Hawaiian Mission Houses Historic Site and Archives (Mission Houses) collaborated with Awaiaulu Foundation to digitize, transcribe, translate and annotate over 200-letters written by 33-Chiefs.
The letters, written between 1823 and 1887, are assembled from three different collections: the ABCFM Collection held by Harvard’s Houghton Library, the HEA Collection of the Hawaii Conference-United Church of Christ and the Hawaiian Mission Children’s Society.
These letters provide insight into what the Ali‘i (Chiefs) were doing and thinking at the time, as well as demonstrate the close working relationship and collaboration between the aliʻi and the missionaries.
In this letter, John Papa ʻĪʻī writes to Amos and Juliette Cooke at the Chief’s Children’s School in Honolulu, informing them about things in Lahaina, where he and Dr. Judd are traveling with students from the school.
John Papa ʻĪʻī began his service in the royal court when he served as an attendant to Liholiho, Kamehameha II. Īʻī later became a trusted advisor and chief in the court of Kauikeaouli, Kamehameha III and continued to serve the sovereigns of Hawaiʻi until his death in 1870. At the time of this letter, he is escorting the boys from the Chiefs’ Children’s School as they travel in Lahaina.
Mr. Amos Starr Cooke was a missionary with the eighth company. He and his wife, Juliette Montague Cooke, ran the Chiefs’ Children’s School. Sarai, the wife of John Papa ‘Ī‘ī at the time of this letter, assisted at the Chiefs’ Children’s School.
In part, the letter notes:
“Wainee, April 10, 1843”
“Greetings to you two, Mr. and Mrs. Cooke,”
“Because we are apart these days, unable to converse one mouth to another, it is necessary to clarify by letter the various aspects of our stay. Because of that, I am informing you about us and the boys of ours.”
“From the first day of our stay here until now, it has been as it is when we all stay together, either there or here. They do not resist, and they are not a burden; our stay here is pleasant.”
“The domicile is peaceful, staying here at the house and going to the ocean to swim last Saturday, horseback riding that evening, and going to church yesterday.”
“The boys went to English-language services twice, all of us in the morning and then just Dr. Judd and the four boys went again.”
“And that night we sailed to the ship, the four boys and the two of us. Dr. Judd took over Sunday School. We saw someone talking with Dr. Judd, possible help for all of us, however it was not clear. …”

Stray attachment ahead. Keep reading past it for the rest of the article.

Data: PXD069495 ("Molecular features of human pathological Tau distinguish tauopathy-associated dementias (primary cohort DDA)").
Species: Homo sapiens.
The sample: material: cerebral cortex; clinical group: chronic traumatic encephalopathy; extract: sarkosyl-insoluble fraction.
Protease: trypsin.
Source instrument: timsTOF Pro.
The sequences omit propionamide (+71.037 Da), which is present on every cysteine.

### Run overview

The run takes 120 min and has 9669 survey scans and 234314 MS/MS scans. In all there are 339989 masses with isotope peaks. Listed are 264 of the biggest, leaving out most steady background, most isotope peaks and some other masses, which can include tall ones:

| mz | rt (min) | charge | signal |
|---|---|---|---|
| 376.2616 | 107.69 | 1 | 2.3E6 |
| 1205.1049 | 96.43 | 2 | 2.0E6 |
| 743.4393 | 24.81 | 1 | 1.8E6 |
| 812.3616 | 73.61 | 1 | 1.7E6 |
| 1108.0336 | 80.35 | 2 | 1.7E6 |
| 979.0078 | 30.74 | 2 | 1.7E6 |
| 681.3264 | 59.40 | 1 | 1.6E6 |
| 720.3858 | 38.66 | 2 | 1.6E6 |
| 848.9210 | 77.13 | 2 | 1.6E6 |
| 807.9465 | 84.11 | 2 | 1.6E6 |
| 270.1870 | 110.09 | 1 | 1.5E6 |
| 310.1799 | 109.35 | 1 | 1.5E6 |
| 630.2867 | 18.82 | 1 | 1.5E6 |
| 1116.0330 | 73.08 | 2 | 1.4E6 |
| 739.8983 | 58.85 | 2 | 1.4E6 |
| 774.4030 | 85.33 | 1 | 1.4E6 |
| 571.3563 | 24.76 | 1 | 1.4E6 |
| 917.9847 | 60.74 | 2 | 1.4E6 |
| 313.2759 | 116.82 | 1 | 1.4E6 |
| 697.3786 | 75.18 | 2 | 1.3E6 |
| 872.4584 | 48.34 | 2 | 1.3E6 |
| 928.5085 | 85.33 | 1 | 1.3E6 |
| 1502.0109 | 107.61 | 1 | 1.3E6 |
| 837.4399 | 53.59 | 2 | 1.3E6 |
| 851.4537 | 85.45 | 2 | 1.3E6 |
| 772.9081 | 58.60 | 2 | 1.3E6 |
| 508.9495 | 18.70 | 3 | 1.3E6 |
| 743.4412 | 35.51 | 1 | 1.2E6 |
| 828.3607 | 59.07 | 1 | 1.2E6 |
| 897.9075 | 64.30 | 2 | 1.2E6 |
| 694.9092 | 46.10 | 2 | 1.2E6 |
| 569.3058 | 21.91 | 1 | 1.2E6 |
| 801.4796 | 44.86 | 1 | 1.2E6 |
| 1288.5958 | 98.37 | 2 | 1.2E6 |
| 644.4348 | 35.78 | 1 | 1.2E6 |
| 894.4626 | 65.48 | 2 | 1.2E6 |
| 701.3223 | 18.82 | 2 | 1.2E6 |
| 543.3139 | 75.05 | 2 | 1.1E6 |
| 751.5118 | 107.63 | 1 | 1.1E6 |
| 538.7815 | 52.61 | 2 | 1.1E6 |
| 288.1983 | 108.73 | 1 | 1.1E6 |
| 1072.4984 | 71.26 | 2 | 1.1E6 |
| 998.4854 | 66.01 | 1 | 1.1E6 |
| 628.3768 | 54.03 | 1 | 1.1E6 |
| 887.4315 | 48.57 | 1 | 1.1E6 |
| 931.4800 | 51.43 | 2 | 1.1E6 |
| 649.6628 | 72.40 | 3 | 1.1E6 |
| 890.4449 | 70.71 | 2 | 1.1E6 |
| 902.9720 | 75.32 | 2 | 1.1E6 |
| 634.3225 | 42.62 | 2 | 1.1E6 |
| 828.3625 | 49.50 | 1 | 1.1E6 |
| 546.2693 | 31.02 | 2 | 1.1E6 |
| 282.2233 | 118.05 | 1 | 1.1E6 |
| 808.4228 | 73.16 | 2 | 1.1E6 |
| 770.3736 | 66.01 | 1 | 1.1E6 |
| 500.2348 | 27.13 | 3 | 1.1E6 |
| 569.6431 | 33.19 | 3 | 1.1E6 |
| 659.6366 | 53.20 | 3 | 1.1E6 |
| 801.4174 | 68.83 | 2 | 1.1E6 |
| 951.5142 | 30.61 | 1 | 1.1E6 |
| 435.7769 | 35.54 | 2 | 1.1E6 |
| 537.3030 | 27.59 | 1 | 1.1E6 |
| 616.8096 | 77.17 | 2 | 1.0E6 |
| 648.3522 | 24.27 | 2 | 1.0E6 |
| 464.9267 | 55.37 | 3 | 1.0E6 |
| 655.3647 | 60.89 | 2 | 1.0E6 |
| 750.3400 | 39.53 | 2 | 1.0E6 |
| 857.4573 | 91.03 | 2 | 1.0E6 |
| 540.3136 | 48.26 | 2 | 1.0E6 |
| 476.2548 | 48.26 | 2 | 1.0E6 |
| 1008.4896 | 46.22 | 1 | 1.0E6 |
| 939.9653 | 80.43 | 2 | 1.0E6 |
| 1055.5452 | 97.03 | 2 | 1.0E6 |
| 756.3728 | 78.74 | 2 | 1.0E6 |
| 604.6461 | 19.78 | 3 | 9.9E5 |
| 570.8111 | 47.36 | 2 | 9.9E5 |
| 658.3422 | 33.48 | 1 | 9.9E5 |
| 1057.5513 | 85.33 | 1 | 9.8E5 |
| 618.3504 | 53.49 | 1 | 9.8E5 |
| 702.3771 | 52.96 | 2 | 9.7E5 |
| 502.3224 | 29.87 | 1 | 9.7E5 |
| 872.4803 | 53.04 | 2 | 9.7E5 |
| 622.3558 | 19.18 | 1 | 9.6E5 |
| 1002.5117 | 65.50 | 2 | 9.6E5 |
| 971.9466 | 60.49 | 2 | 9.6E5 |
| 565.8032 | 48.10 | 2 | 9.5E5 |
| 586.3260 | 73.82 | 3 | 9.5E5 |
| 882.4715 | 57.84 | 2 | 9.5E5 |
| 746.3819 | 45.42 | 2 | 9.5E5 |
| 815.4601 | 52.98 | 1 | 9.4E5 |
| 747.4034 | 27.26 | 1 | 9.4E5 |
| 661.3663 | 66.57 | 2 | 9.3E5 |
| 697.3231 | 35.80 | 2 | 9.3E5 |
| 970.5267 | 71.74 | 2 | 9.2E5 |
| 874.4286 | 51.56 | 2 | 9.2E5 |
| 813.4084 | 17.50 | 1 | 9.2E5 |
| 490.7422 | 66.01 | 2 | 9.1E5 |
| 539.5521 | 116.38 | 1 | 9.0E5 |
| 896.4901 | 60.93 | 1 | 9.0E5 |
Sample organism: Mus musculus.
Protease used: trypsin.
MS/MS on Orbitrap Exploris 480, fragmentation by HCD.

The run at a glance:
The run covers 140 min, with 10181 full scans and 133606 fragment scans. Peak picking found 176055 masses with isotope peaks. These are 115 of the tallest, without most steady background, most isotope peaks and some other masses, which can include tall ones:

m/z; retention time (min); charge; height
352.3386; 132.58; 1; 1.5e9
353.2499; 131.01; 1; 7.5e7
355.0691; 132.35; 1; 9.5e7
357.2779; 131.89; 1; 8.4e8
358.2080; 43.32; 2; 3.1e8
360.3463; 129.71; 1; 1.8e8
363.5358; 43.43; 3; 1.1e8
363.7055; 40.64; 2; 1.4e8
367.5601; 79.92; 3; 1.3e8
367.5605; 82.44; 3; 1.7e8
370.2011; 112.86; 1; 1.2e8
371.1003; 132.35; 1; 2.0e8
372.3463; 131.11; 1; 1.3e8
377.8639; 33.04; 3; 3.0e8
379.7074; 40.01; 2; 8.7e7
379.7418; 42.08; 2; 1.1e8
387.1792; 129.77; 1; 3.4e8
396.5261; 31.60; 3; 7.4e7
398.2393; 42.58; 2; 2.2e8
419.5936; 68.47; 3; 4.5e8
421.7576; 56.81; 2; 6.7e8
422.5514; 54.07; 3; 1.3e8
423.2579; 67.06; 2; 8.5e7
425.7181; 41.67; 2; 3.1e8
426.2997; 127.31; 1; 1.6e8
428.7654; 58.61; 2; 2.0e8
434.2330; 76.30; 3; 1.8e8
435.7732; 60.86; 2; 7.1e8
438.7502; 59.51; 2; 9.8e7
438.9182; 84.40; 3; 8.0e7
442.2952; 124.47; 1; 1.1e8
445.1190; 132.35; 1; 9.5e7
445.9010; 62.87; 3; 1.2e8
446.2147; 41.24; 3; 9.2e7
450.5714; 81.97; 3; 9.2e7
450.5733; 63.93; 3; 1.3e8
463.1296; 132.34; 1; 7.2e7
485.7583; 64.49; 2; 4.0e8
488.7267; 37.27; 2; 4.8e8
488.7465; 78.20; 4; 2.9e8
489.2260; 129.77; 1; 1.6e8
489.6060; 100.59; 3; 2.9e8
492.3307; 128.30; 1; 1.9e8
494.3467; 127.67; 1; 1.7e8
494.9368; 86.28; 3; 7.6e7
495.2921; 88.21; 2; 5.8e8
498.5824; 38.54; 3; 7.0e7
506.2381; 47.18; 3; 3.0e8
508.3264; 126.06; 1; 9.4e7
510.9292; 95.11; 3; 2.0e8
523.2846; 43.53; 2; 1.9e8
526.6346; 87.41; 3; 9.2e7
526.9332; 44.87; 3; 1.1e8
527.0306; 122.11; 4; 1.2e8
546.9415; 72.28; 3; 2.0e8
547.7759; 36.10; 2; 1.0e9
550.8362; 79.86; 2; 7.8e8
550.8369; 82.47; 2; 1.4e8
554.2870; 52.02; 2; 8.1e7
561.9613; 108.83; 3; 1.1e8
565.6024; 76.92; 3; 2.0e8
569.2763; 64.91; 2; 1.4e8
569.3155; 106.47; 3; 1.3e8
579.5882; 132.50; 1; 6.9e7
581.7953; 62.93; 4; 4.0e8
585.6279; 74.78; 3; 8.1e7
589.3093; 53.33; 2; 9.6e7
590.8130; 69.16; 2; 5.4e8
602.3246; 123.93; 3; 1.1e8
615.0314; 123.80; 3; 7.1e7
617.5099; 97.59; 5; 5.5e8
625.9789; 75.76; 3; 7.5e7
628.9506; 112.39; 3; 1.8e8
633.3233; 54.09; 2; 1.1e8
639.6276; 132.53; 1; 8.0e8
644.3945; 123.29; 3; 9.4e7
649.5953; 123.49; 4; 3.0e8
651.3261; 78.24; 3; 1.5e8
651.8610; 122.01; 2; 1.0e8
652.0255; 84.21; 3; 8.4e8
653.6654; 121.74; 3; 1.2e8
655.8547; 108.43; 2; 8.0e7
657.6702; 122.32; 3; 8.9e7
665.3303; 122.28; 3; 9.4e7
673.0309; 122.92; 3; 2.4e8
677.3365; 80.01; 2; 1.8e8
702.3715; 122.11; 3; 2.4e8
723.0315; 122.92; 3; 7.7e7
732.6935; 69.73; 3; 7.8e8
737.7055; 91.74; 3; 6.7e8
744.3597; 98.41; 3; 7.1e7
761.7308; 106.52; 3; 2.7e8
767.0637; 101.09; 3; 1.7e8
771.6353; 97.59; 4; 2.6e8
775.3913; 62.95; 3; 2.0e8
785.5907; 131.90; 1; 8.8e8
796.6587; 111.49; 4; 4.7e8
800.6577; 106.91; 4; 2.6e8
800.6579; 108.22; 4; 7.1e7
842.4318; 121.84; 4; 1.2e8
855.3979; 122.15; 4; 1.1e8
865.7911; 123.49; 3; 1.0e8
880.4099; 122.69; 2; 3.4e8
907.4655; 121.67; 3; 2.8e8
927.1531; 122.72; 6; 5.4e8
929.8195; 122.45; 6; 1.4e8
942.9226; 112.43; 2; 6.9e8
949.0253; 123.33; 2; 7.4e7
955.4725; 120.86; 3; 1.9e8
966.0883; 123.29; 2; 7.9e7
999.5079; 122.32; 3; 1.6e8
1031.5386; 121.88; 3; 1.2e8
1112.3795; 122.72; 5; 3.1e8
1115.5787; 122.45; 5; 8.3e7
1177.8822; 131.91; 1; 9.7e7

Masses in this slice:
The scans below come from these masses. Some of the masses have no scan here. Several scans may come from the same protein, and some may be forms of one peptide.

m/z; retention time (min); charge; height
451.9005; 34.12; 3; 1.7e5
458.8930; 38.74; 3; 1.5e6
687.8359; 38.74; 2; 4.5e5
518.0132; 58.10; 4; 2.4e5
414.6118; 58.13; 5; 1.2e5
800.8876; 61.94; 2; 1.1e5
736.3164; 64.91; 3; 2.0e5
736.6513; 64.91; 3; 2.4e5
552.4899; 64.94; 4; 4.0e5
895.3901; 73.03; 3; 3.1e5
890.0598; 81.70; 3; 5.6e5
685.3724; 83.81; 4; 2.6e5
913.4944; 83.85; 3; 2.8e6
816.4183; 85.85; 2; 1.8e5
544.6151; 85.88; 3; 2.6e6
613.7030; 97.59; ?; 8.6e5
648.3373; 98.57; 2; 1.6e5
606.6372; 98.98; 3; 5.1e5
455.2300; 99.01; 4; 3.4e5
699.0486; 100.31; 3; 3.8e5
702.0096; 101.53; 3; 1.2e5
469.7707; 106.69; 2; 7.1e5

“We miss you folks very much and pray to God on your behalf, to help you folks and us as well. Much affection to the two of you and the young girls”.
Here’s a link to the original letter, its transcription, translation and annotation (scroll down):
On October 23, 1819, the Pioneer Company of American Protestant missionaries from the northeast US, led by Hiram Bingham, set sail on the Thaddeus for the Sandwich Islands (now known as Hawai‘i.) They arrived in the Islands and anchored at Kailua-Kona on April 4, 1820.
Over the course of a little over 40-years (1820-1863 – the “Missionary Period”,) about 180-men and women in twelve Companies served in Hawaiʻi to carry out the mission of the American Board of Commissioners for Foreign Missions (ABCFM) in the Hawaiian Islands.
One of the earliest efforts of the missionaries, who arrived in 1820, was the identification and selection of important communities (generally near ports and aliʻi residences) as “stations” for the regional church and school centers across the Hawaiian Islands.
Hawaiian Mission Houses’ Strategic Plan themes note that the collaboration between Native Hawaiians and American Protestant missionaries resulted in the
• The introduction of Christianity;
• The development of a written Hawaiian language and establishment of schools that resulted in widespread literacy;
• The promulgation of the concept of constitutional government;
• The combination of Hawaiian with Western medicine, and
• The evolution of a new and distinctive musical tradition (with harmony and choral singing).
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